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Wednesday, 24 October 2012

As predicted - monster rare makes landfall in UK


This Monday past (22 October), Pete & Debbie Saunders noticed an odd Phylloscopus warbler inhabiting shrubs in their back garden at Southwell on Portland (Dorset) late morning. Confused by its appearance, they quickly engaged in conversation with other Portland birders and invited several round to have a look at it. The bird showed reasonably well and was photographed and concensus on site was that it was an EASTERN CROWNED WARBLER - the first record for Dorset and only the third occurrence for the UK. Sadly, due to the nature of the site and the actions of the bird and the fact that the garden was private and parking was likely to pose a problem if the bird's presence was released nationally, it was decided to withhold news and invite just locally-based observers (and locally meaning only those residing on Portland). By about 1500 hours, everyone had departed, although one Weymouth birder happened upon the information by sheer fluke and managed to get in and see and photograph the bird. He was less inclined to believe it was an Eastern Crowned and felt it more likely to be an Arctic Warbler. Darkness then befell the garden, at which time it was estimated that as many as 27 people had seen the bird.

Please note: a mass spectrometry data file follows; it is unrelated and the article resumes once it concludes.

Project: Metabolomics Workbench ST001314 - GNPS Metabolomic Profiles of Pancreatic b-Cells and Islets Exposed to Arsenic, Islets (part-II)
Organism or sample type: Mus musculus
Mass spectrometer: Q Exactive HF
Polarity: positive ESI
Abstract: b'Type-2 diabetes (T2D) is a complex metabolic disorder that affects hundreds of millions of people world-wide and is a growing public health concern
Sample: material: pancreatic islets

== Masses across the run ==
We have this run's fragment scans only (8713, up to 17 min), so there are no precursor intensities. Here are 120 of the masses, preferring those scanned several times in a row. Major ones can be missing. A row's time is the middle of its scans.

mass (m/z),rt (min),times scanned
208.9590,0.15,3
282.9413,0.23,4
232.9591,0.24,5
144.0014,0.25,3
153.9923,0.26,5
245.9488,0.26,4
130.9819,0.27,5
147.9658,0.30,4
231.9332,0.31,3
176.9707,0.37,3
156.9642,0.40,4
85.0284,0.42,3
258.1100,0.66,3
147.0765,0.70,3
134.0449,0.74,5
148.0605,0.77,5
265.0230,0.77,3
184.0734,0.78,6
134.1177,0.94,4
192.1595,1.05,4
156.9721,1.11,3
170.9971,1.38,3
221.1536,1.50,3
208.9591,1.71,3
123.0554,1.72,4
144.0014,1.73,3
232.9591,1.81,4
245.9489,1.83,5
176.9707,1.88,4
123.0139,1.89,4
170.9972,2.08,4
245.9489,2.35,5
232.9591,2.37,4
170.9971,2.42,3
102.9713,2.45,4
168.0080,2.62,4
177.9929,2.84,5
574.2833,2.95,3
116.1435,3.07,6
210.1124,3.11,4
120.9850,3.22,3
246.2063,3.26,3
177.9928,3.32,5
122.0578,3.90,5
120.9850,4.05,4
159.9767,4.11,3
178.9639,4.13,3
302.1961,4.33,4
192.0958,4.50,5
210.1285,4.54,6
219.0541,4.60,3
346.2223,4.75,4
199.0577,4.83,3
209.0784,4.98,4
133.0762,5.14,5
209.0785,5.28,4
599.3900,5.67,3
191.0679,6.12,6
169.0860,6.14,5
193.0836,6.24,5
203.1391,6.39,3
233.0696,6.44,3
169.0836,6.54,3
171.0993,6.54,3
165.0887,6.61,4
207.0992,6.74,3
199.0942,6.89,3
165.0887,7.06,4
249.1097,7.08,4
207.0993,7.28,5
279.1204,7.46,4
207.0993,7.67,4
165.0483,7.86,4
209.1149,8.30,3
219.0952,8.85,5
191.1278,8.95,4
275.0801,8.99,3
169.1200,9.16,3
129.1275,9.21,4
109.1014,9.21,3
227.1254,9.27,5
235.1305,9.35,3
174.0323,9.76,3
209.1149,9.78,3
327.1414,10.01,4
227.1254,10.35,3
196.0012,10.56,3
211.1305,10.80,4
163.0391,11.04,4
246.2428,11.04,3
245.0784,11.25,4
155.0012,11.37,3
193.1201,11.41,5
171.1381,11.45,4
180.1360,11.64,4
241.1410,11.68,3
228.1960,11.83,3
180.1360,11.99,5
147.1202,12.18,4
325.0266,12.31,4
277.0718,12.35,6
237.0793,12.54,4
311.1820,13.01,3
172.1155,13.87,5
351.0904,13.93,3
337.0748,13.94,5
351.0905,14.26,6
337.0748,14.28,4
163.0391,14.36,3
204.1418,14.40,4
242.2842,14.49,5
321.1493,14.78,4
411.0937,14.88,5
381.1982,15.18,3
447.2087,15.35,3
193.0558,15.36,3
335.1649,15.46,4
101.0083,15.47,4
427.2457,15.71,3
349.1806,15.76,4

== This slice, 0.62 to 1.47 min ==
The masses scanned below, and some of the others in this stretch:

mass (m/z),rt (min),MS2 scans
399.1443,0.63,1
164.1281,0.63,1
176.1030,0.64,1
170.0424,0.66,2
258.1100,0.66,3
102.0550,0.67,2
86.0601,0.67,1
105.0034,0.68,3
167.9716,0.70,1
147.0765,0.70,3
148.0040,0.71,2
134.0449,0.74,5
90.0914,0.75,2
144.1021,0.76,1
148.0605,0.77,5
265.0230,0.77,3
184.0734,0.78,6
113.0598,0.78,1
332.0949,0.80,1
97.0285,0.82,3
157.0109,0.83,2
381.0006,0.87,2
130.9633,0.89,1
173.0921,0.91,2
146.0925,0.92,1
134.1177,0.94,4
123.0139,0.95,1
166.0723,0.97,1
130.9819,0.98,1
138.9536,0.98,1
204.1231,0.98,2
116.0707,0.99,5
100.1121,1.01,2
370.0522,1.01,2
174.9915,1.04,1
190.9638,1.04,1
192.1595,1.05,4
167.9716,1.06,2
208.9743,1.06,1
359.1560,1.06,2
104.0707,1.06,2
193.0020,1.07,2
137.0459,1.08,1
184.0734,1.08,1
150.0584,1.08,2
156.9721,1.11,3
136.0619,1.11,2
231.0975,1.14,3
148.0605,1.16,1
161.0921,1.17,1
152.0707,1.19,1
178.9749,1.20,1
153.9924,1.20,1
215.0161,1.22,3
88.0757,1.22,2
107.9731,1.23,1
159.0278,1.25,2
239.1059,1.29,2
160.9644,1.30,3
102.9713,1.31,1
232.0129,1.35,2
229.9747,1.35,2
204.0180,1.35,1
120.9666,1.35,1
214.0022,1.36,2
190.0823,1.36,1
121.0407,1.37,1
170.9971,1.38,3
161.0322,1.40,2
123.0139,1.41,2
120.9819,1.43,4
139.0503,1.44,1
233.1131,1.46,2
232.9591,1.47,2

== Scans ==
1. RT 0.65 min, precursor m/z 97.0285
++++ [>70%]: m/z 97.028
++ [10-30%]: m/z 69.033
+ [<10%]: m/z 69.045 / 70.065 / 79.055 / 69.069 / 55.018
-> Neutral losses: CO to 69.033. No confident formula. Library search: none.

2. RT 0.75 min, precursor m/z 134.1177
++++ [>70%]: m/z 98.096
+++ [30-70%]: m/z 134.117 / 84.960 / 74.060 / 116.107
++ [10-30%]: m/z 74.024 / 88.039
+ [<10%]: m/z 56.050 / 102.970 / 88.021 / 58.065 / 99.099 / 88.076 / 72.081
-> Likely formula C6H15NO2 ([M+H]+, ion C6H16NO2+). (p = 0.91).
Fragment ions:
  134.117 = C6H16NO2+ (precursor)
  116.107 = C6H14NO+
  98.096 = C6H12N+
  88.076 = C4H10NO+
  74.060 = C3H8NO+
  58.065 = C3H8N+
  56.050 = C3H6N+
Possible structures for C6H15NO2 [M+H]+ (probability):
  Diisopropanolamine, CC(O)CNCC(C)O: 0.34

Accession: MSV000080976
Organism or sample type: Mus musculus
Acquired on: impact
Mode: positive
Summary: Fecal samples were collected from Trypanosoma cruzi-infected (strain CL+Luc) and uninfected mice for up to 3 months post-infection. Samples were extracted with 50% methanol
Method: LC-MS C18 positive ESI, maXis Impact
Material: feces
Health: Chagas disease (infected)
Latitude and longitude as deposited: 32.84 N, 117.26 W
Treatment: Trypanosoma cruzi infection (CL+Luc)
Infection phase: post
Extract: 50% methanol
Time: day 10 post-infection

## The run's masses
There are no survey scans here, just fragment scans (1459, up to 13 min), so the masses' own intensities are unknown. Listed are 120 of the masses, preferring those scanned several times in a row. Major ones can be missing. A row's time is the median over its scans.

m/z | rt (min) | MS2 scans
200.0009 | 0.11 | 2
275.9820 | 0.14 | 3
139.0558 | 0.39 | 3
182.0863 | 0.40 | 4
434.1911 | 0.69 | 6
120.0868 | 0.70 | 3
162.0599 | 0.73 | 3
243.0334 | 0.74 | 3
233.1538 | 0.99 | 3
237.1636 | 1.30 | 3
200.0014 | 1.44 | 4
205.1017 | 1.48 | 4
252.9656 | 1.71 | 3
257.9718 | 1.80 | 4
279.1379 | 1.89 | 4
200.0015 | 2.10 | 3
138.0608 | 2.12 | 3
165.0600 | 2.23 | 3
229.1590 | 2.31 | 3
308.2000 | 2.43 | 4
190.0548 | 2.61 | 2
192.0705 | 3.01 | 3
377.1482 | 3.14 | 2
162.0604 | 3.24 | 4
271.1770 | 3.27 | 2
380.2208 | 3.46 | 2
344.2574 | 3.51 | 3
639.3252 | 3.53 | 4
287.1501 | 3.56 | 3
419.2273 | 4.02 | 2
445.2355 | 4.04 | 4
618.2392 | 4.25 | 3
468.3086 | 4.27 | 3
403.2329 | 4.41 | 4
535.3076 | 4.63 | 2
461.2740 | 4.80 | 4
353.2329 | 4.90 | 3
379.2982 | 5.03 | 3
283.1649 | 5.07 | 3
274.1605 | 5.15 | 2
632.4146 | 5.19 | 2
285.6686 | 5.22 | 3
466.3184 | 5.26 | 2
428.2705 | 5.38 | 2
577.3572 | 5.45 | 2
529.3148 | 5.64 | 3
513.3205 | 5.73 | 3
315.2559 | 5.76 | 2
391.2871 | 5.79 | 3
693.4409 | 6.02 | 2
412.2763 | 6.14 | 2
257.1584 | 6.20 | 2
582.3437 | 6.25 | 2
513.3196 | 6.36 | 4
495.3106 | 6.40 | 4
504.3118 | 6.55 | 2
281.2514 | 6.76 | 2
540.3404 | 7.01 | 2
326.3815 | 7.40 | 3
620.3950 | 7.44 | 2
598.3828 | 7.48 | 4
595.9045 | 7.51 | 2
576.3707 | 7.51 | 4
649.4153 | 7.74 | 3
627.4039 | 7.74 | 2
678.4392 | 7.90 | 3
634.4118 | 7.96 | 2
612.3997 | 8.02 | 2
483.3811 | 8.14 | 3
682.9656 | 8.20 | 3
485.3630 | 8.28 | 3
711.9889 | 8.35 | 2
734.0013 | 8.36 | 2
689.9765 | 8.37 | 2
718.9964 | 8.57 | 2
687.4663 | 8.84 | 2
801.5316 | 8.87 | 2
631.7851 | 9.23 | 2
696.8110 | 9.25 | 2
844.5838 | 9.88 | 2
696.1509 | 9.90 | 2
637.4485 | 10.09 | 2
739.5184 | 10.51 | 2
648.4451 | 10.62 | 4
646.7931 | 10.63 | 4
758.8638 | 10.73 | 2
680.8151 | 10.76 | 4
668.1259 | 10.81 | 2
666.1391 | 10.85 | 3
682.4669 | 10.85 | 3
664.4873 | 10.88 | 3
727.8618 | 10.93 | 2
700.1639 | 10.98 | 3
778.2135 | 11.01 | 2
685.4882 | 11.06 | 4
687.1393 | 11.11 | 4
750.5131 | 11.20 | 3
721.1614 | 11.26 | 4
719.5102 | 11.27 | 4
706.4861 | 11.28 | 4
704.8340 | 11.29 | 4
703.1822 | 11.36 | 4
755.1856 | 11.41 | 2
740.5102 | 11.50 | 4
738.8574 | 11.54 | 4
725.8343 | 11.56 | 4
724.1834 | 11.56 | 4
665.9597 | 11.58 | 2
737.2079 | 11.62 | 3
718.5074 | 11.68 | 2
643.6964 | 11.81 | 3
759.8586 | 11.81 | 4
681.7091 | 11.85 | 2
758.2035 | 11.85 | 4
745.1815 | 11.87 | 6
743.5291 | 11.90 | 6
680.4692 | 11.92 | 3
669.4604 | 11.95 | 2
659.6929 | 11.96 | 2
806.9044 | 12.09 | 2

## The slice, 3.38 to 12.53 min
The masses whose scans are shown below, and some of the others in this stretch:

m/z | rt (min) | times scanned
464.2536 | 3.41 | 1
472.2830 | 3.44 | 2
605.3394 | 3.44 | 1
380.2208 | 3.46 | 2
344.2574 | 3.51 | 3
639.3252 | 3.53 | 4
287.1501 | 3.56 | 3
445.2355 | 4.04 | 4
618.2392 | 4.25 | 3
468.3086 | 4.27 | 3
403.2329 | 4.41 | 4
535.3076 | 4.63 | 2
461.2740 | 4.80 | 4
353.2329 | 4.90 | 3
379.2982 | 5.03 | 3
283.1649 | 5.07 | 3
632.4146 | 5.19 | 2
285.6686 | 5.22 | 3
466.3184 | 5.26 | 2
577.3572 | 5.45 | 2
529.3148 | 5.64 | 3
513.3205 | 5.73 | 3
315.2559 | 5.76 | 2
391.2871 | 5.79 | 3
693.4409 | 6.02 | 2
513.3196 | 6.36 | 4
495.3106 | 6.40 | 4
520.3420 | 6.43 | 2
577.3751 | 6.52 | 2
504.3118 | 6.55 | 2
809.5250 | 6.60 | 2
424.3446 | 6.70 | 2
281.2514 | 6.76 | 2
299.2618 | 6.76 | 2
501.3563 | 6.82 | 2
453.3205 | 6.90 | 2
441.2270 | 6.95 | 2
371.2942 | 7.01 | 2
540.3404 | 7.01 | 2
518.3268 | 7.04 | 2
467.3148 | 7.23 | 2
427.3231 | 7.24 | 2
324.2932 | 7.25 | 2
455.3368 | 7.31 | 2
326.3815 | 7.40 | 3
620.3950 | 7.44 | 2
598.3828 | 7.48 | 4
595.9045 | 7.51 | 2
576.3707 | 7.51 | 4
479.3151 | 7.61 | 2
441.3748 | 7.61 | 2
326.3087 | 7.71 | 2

Martin Cade amongst others had obtained pretty decent photographs of the bird and it soon became clear that this was no Eastern Crowned or Arctic Warbler - it was in fact a PALE-LEGGED LEAF WARBLER - the first record for the Western Palearctic ! Martin spent virtually the entire day on Tuesday in the garden with a full suite of mistnets but it had departed.

Pale-legged Leaf Warbler has a fairly similar distribution as Chestnut-eared Bunting, a first-winter of which is still present today (2nd day) at the south end of Shetland Mainland just north of the Pool of Virkie at Eastshore midway between the A970 and the Ness Boating Club in long grass by the road between the lilac house and the garden with the abandoned bus.